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Museo Piaggio

September 1, 2013

Piaggio

Factory visits are at or near the top of my list in terms of destinations.  Call me crazy, but I truly appreciate witnessing how things are made.  Be it boots, bags, cars, anything that requires production and assembly is o.k. in my book.   And regardless of the product, each factory packs a different punch.  Over the years, I’ve been fortunate enough to see a lot of different factories, making a lot of different things.  Boots, bags, cars, chocolate bars, pipes, sweaters, bicycles, stationery, watches, among others have all made the list, and never does it get old.

As a change-up to the typical factory tour, I paid a visit to the Museo Piaggio which is housed in one company’s former factories.   Located in Pontedera, about an hour outside of Florence, the museum stands in what is Piaggio’s birthplace and home to some of their most important creations.  Founded in 1884, Piaggo’s roots lay in the maritime industry where they were considered one of the premier ship-fitting companies in Italy.  They would later carry the same reputation in the railroad and aeronautics industries.  Not until 1946 would the creation of the Vespa, change the face of Piaggo forever (with a little help from Gregory Peck).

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Opened in 2000, and envisioned by the former chairman Giovanni Alberto Agnelli, the museum is a tribute to one of Italy’s most important mechanical companies.  On display you’ll find a terrific timeline of Piaggio’s history alongside some of the rarest vehicles they’ve produced in their nearly 130 year history.  While there’s clearly an emphasis on the Vespa, examples of Piaggio’s origins in the railroad and aeronautic industry stand present.  A 1936 Treno locomotive occupies the entrance, an example of the first stainless steel trains made in Italy.  And not far away sits a 1951 Aero P149, one of the first training planes developed by Piaggio in the late 40′s.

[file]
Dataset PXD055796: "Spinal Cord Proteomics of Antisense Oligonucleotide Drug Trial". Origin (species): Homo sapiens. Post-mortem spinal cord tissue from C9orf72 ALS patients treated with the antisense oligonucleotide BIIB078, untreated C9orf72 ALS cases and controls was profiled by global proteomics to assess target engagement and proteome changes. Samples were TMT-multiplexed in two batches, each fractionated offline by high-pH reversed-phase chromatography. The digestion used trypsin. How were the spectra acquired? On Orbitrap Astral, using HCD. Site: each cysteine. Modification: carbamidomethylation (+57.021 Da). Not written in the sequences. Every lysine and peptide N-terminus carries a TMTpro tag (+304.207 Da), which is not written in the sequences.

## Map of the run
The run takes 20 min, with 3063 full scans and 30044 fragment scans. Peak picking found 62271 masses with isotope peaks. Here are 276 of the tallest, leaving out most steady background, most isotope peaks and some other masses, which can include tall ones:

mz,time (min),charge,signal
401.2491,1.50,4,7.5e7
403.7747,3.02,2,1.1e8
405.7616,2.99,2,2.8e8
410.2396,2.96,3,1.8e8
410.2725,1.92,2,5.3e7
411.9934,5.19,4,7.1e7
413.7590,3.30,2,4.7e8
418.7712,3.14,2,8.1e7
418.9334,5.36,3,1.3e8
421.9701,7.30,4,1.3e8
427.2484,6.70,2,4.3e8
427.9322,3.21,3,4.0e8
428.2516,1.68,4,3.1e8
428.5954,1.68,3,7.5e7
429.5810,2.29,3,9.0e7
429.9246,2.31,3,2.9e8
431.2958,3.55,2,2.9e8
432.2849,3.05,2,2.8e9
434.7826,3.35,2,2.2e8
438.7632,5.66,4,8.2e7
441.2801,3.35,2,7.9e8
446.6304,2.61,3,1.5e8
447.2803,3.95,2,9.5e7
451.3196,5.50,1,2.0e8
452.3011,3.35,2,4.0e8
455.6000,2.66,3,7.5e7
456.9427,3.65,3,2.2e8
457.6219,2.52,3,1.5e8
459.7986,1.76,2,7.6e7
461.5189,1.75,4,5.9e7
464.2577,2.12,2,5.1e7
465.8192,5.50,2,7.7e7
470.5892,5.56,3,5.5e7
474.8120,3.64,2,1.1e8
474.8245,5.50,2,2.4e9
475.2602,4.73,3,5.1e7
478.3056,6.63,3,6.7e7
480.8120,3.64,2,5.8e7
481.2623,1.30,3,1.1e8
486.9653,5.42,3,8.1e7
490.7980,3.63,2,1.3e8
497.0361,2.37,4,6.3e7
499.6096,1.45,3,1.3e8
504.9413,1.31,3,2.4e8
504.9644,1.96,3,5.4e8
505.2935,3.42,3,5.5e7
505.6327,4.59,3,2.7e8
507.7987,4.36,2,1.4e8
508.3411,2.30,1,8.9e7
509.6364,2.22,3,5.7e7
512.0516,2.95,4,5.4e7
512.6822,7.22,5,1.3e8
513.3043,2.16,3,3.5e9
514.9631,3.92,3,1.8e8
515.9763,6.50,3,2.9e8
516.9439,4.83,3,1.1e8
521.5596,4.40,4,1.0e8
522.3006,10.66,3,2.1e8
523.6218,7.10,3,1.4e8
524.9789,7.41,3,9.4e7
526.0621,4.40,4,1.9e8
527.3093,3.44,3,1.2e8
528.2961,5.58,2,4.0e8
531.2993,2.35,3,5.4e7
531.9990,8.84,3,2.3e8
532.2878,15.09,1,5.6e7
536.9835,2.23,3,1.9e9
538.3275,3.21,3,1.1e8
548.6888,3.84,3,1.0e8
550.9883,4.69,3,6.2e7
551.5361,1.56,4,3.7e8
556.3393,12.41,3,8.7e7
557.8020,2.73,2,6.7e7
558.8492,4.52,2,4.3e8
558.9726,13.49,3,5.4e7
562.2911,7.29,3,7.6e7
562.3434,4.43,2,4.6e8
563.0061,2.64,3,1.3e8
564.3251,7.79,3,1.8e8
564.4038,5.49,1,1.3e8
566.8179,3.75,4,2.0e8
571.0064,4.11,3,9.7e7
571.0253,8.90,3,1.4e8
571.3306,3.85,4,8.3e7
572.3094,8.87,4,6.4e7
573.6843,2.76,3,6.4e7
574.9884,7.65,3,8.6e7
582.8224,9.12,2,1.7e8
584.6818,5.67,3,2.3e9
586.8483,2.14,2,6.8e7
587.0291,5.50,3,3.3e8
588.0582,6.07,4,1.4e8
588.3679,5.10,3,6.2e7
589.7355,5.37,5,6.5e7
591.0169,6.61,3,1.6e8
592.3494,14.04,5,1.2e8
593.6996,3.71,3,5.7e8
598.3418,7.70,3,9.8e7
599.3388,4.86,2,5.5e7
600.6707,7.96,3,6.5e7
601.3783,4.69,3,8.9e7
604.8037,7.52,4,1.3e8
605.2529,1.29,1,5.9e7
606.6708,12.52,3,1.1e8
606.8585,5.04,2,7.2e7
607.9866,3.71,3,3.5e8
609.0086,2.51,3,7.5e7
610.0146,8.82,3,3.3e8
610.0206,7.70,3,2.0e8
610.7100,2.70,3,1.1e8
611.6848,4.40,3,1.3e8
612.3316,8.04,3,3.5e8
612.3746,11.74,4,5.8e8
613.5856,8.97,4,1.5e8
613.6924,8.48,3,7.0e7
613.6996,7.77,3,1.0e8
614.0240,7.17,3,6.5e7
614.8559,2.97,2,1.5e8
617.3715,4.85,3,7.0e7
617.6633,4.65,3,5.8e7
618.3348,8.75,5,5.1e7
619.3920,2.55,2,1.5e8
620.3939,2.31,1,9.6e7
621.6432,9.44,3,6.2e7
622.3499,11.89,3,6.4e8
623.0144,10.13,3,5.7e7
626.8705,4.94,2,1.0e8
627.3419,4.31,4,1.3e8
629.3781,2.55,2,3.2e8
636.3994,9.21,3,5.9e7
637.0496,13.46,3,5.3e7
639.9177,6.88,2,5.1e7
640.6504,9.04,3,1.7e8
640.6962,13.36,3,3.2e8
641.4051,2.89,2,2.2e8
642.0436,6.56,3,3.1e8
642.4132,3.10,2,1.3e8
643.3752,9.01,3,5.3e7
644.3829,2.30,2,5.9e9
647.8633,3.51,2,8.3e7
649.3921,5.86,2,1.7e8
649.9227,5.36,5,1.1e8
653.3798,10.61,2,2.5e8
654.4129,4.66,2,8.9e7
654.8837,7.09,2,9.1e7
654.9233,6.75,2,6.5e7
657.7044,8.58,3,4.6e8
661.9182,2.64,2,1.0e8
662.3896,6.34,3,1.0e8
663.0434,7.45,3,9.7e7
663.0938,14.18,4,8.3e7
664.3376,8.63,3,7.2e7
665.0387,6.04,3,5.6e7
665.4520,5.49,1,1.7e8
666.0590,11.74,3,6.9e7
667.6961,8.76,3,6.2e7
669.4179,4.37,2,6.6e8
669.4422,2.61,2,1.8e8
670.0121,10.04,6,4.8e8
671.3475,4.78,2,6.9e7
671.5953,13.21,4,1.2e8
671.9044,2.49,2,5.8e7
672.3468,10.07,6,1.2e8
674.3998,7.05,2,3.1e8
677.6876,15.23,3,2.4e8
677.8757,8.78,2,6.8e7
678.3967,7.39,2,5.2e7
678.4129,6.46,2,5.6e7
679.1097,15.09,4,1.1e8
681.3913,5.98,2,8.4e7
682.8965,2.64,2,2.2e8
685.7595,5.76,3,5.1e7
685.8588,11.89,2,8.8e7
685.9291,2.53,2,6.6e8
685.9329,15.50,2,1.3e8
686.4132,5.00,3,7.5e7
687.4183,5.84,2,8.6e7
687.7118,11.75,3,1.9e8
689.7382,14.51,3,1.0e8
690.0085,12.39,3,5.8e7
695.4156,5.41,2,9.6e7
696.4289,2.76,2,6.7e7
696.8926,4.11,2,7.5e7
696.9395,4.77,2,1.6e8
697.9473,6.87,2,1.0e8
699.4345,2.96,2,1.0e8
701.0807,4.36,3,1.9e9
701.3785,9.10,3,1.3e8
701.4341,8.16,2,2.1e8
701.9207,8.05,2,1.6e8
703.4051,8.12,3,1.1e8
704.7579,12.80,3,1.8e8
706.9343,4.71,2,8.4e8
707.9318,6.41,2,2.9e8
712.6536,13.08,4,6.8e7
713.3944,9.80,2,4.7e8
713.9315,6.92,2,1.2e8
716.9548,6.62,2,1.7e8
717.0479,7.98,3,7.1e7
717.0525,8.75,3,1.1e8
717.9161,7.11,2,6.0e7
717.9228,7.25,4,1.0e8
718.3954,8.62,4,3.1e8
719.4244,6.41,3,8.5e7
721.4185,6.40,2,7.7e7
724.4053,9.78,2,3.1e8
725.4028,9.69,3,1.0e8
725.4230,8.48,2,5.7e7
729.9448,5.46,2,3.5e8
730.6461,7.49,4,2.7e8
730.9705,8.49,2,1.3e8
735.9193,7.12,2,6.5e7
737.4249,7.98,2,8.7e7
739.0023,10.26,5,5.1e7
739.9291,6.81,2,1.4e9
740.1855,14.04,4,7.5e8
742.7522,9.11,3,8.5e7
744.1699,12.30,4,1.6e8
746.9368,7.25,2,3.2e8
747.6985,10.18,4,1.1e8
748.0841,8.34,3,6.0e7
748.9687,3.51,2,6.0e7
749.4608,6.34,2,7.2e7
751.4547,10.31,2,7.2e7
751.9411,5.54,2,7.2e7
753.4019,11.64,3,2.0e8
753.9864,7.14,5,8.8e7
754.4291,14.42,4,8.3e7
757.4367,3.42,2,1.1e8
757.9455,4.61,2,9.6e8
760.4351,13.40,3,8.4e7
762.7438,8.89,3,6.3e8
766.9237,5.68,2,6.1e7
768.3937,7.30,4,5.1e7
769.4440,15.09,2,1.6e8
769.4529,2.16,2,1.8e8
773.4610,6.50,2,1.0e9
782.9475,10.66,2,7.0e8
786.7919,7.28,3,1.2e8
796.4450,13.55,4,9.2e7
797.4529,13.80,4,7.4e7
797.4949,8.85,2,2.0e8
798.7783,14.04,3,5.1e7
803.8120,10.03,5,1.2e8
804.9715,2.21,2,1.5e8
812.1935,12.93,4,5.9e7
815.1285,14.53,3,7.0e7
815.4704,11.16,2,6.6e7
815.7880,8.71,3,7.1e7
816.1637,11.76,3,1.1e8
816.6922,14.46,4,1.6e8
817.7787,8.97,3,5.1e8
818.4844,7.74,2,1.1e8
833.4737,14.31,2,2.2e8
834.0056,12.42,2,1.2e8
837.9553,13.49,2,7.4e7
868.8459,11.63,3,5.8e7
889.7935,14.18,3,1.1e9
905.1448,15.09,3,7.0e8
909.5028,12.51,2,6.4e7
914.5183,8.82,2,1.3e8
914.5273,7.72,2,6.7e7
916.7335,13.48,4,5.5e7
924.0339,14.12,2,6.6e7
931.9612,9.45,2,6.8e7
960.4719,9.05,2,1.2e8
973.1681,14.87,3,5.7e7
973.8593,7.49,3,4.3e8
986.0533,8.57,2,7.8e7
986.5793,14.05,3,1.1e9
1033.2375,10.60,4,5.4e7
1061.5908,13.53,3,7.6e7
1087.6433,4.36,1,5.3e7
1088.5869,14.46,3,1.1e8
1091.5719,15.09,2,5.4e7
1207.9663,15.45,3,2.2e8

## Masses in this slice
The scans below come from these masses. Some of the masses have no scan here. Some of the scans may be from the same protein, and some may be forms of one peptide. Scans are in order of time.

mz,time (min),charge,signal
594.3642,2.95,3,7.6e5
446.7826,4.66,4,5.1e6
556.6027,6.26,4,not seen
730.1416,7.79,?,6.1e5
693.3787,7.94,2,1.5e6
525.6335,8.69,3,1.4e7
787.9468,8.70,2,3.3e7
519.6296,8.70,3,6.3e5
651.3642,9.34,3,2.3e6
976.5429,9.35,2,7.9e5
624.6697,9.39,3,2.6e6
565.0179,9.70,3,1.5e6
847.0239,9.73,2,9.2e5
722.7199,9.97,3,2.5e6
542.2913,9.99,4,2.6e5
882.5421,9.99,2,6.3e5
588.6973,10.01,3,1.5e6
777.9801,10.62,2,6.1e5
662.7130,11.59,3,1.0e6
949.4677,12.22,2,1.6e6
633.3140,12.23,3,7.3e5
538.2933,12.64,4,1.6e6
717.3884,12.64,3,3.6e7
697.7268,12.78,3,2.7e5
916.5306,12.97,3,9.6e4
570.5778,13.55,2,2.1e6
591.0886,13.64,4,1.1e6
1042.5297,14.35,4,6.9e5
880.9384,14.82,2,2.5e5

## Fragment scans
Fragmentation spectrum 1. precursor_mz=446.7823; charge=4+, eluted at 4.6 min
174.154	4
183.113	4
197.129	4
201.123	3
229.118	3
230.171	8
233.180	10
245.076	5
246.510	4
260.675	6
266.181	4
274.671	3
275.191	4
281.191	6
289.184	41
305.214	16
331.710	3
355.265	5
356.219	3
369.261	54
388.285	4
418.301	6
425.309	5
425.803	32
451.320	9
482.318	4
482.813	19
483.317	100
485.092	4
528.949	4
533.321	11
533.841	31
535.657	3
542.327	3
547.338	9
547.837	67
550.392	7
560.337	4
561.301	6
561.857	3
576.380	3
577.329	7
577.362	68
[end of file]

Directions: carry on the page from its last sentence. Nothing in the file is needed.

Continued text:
Obviously not a typical factory with production having long been discontinued, there’s no lack of creativity remaining in the building.  The museum is the perfect example of how to appropriately convert a former industrial space for use today, integrity intact.  And while you won’t necessarily bare witness to anything produced per se, you’re still offered the privilege to see the origins of where the ideas were started.  [Museo Piaggio]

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